The Taxonomy of Business Development

What is business development? This is a frequently asked question with as many answers as there are people calling themselves business development professionals. What unifies the discipline of business development is not so much the activities that comprise it, as these are immensely diverse ranging across a myriad of subfields. It is rather the goal or the objective: In one way or another, business development is about implementing business growth opportunities.

Business development involves all tasks and processes concerning both the analytical preparation, monitoring and support of growth opportunities. Of course, growth can be achieved in many ways. There are a plethora of activities, conceptualizations, methodologies, tools, frameworks, models, subfields, and buzzwords employed across industries and geographies when implementing growth opportunities for firms. Thus, it is often difficult to make out what is what with respect to business development.

This paper will discuss and distinguish key concepts of contemporary business development for a more comprehensive and translucent picture of this important yet ambiguous field. A particular interest will be taken into how business development activities differ across company sizes and growth stages, from early-stage startups to fully-grown companies, and the various institutions that can support companies on their paths to growth. Lastly, the value of business development services is discussed from the perspective of small and medium sized enterprises (SMEs).

1. The people of business development

“I do biz dev”, you hear people say frequently. But yes, business development is indeed something that one can do, and the actors of business development are called Business Developers. Business developers can be internal employees hired to identify and expand a company´s business, and their strength lies in their deep insight into the organization they work for. On the other hand, there are external professional service providers, such as management consultants, who leverage their experience from helping other companies develop, identify, and execute growth opportunities. Whether internal or external, individuals of this professional breed are usually generalists by nature with the skills and know-how to collaborate and integrate knowledge and feedback from a company´s functional units such as sales, marketing, R&D, operations, and finance, and in turn synthetize that information into actionable roadmaps, also called business plans. The business plan can be thought of as a formal statement of a set of organizational goals, including the motivations and criteria for why they are attainable, and a plan for reaching the goals. The tools and methods utilized by business developers are countless, yet the objective remains to answer one fundamental question: “How do we make money?”

While business developers work to address how firms can sell more of their products or services and make more money both today and tomorrow, business development activities are typically skewed towards forthcoming business opportunities and strategy. Many sales representatives claim to be business development professionals, but this does not fully capture what business development is. One of the principal activities a business developer does is identify new opportunities. To do so, the business developer must have insight into a range of business related fields, and have access to key information that can allow new parallels to be drawn. First of all, he/she must hold a fundamental understanding of the company in question, stay abreast of industry trends, and monitor the competition. Secondly, but perhaps more importantly, the business developer must be able to take a holistic perspective, use his/her intuition when analyzing results, and show proof of creativity and ingenuity when synthetizing information in order to conclude which next steps the business should take.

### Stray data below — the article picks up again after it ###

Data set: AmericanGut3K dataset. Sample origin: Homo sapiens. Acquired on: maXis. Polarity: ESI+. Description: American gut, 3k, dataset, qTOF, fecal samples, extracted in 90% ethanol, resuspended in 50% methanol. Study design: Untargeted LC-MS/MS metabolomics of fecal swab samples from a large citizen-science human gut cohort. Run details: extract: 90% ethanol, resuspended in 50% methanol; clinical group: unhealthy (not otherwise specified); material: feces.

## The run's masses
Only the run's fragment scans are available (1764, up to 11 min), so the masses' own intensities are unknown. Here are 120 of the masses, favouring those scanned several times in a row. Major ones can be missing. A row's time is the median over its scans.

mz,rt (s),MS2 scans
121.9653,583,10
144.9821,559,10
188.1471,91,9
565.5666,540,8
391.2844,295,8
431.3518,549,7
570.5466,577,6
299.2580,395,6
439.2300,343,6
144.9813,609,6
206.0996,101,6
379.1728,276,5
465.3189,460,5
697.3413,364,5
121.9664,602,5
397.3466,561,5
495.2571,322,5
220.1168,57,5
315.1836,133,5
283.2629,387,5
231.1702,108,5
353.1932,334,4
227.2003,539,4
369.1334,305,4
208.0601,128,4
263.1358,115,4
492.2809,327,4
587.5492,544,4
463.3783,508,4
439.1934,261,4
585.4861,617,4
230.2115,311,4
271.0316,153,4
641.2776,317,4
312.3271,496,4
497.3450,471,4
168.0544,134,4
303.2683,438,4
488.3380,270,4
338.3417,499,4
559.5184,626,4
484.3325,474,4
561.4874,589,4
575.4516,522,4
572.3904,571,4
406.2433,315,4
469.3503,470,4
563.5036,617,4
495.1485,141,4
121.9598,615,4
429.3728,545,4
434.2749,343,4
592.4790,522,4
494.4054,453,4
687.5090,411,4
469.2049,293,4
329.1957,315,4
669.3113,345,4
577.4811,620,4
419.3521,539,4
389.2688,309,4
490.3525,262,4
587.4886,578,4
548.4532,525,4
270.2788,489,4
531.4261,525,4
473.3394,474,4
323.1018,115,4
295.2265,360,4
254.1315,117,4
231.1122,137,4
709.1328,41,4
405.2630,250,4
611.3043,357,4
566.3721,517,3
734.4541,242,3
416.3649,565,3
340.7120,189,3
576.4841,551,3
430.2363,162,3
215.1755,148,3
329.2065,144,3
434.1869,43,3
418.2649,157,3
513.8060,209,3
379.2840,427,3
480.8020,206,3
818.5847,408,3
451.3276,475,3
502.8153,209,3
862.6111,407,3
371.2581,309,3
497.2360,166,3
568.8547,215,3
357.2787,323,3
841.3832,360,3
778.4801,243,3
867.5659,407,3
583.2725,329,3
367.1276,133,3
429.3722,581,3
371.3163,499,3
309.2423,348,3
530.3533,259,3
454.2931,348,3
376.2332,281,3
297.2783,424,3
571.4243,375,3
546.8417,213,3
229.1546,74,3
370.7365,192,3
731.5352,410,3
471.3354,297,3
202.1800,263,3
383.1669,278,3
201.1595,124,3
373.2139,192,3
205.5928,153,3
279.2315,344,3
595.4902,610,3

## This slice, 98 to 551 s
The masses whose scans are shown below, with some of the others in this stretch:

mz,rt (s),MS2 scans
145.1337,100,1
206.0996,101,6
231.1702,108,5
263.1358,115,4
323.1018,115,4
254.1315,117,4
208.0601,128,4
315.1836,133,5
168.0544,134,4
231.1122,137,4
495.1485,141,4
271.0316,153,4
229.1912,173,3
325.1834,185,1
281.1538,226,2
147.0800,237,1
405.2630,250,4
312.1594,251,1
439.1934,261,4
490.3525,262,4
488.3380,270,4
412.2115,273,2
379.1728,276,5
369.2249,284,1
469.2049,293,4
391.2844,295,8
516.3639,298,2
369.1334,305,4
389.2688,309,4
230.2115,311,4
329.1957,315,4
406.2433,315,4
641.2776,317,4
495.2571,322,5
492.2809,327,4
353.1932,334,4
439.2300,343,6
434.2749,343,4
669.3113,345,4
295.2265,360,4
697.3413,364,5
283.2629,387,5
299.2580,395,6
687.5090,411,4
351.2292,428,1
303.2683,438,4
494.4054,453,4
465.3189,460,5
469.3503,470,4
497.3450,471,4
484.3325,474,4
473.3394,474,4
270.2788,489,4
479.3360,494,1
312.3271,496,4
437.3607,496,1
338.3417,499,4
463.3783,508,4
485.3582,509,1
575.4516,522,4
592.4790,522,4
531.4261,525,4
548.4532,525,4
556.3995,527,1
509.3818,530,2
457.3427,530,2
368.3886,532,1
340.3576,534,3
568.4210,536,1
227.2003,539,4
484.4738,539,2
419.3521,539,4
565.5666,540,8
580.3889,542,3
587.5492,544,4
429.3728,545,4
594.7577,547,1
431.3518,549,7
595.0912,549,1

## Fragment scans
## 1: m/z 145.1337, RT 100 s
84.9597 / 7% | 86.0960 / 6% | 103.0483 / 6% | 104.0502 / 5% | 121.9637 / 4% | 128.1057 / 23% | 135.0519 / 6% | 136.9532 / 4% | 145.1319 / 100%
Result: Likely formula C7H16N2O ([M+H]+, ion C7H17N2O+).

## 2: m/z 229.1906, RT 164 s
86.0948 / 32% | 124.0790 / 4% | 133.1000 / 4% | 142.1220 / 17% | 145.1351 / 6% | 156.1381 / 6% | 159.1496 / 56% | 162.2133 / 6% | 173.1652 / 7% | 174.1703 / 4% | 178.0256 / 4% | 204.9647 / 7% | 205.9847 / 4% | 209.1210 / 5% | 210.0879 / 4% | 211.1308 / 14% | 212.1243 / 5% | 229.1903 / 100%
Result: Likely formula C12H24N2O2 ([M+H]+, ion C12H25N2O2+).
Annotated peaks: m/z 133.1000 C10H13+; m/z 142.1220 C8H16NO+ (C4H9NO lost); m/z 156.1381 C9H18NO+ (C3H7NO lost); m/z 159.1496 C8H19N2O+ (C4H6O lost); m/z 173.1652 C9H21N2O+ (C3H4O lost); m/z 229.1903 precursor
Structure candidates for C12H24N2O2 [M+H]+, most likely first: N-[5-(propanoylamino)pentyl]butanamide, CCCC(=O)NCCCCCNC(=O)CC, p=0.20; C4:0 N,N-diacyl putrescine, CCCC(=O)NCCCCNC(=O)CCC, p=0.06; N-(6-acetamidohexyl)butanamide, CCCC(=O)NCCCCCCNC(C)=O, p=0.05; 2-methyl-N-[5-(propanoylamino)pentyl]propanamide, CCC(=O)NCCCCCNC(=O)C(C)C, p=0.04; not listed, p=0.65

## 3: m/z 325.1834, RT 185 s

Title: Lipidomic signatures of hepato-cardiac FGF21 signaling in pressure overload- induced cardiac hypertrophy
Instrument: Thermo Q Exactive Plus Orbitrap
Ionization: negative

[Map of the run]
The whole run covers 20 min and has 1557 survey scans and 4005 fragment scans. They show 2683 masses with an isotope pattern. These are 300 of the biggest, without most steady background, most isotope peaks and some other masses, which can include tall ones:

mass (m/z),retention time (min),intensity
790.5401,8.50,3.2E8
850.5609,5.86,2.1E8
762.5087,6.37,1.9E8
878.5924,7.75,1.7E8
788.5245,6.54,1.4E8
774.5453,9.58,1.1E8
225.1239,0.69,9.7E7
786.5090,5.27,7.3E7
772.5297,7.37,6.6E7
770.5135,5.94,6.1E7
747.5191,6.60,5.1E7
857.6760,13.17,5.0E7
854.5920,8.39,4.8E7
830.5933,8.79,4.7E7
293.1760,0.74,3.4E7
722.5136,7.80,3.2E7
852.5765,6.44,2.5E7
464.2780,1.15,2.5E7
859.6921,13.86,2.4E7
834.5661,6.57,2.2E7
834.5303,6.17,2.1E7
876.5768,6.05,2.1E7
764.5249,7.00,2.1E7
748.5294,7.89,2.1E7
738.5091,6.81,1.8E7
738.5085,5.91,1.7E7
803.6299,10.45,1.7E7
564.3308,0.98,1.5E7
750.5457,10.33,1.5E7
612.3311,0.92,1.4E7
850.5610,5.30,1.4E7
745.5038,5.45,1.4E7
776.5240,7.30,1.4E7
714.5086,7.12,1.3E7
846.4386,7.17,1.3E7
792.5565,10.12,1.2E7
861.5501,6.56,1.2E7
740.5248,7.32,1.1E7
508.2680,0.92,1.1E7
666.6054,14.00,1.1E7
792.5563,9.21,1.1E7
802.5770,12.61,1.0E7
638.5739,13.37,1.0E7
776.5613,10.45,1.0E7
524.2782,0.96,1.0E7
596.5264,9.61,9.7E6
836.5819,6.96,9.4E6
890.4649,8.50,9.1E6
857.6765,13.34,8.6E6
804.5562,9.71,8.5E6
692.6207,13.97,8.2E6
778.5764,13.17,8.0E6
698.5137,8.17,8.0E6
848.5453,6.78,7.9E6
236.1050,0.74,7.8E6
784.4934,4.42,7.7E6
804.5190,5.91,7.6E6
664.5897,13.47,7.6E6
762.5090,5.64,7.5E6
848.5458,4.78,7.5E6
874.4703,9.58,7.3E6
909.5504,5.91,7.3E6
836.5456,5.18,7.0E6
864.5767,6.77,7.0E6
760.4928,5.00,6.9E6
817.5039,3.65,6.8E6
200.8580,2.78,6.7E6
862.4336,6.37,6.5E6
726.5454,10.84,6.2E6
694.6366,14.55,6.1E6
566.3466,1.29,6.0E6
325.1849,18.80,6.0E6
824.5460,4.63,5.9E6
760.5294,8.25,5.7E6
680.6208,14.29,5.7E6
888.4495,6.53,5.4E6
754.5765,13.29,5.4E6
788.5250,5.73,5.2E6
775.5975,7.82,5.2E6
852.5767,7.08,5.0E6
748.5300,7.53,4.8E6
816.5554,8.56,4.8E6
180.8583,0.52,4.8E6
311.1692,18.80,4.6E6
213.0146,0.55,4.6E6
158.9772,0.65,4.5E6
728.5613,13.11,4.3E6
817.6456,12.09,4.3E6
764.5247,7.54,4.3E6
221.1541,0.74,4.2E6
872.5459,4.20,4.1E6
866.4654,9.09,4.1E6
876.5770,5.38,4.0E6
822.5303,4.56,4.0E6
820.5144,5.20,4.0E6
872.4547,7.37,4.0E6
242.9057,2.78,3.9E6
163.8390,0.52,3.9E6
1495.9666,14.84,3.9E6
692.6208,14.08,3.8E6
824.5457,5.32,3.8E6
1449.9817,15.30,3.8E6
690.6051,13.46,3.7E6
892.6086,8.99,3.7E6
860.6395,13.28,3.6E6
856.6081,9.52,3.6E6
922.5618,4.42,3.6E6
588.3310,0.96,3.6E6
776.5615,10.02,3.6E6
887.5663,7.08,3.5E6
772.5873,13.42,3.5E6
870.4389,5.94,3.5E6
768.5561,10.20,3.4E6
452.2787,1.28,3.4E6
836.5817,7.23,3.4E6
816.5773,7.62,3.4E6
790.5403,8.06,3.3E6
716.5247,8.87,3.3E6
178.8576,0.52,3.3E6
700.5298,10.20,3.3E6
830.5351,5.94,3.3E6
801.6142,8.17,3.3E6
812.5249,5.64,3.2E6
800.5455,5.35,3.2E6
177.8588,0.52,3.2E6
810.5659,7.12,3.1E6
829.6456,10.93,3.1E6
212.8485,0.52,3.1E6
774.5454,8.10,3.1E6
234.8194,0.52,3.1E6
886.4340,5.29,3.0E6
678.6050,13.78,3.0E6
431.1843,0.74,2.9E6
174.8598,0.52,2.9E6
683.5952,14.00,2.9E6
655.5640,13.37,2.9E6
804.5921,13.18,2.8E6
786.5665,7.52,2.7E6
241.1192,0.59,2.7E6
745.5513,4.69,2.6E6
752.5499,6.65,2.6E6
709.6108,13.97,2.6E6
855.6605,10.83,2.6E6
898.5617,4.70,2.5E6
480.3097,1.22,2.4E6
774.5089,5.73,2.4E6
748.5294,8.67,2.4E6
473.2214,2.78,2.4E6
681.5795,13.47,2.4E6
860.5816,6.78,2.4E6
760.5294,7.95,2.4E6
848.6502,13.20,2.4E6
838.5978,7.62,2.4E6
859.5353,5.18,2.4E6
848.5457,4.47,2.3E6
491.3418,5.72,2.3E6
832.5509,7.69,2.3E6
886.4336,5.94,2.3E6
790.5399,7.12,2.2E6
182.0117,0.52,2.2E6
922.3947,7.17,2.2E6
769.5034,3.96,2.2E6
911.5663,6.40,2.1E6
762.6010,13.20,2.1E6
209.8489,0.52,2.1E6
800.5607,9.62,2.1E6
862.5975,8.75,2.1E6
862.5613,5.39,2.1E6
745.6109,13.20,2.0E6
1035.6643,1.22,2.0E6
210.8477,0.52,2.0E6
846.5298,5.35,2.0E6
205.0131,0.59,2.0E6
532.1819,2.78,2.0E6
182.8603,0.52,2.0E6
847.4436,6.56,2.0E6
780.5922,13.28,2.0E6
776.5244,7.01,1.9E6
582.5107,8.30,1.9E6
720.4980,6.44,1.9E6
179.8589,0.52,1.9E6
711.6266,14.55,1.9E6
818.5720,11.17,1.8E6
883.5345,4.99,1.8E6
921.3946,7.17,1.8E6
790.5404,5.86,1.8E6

Working in business development is an excellent way to develop skills in strategy, negotiations, and managing partner and client relationships. Moreover, the job of a business developer is highly cross functional, as it requires collaboration with various internal and partner-company teams such as sales, engineering, and marketing to ensure that a deal is consummated. Last but not least, if done well, business development can have an incredible impact on the success of a business.

2. The institutions of business development

A common problem facing many firms, regardless of where they are in the company lifecycle, is that they get stuck in the trenches of daily operations, at the cost of conducting business development activities. When strategy and competitive advantage are no longer on top of the agenda, focus is lost and to the detriment of sustainable growth. The balance between running day-to-day operations and continuously developing the business further to hone the competitive advantage a firm holds is indeed difficult to manage. For that reason, there are a multitude of professional service providers in the field of business development. From the birth of ideas to early startups, to small and medium enterprises (SMEs) who seek second stage growth, and all they way to strategy implementation for corporate giants, many institutions exist to support firms in their business development efforts.

There are both niche specialists targeting specific business needs and generalists taking a 360° view of the firm and its strategy and objectives. They come in the form of governmental institutions providing funding and support to entrepreneurs, and private institutions in the form of business angels and venture capitalists, business incubators and seed accelerators, second stage business accelerators, boutique consultancy firms, and large management consulting houses. One way or another, these institutions interact with companies on their growth journey and provide all kinds of resources to support them, including funding and physical work spaces (offices), professional support, advice and mentoring, tools and frameworks, strategy development and operations efficiency, and access to important networks in the business ecosystem.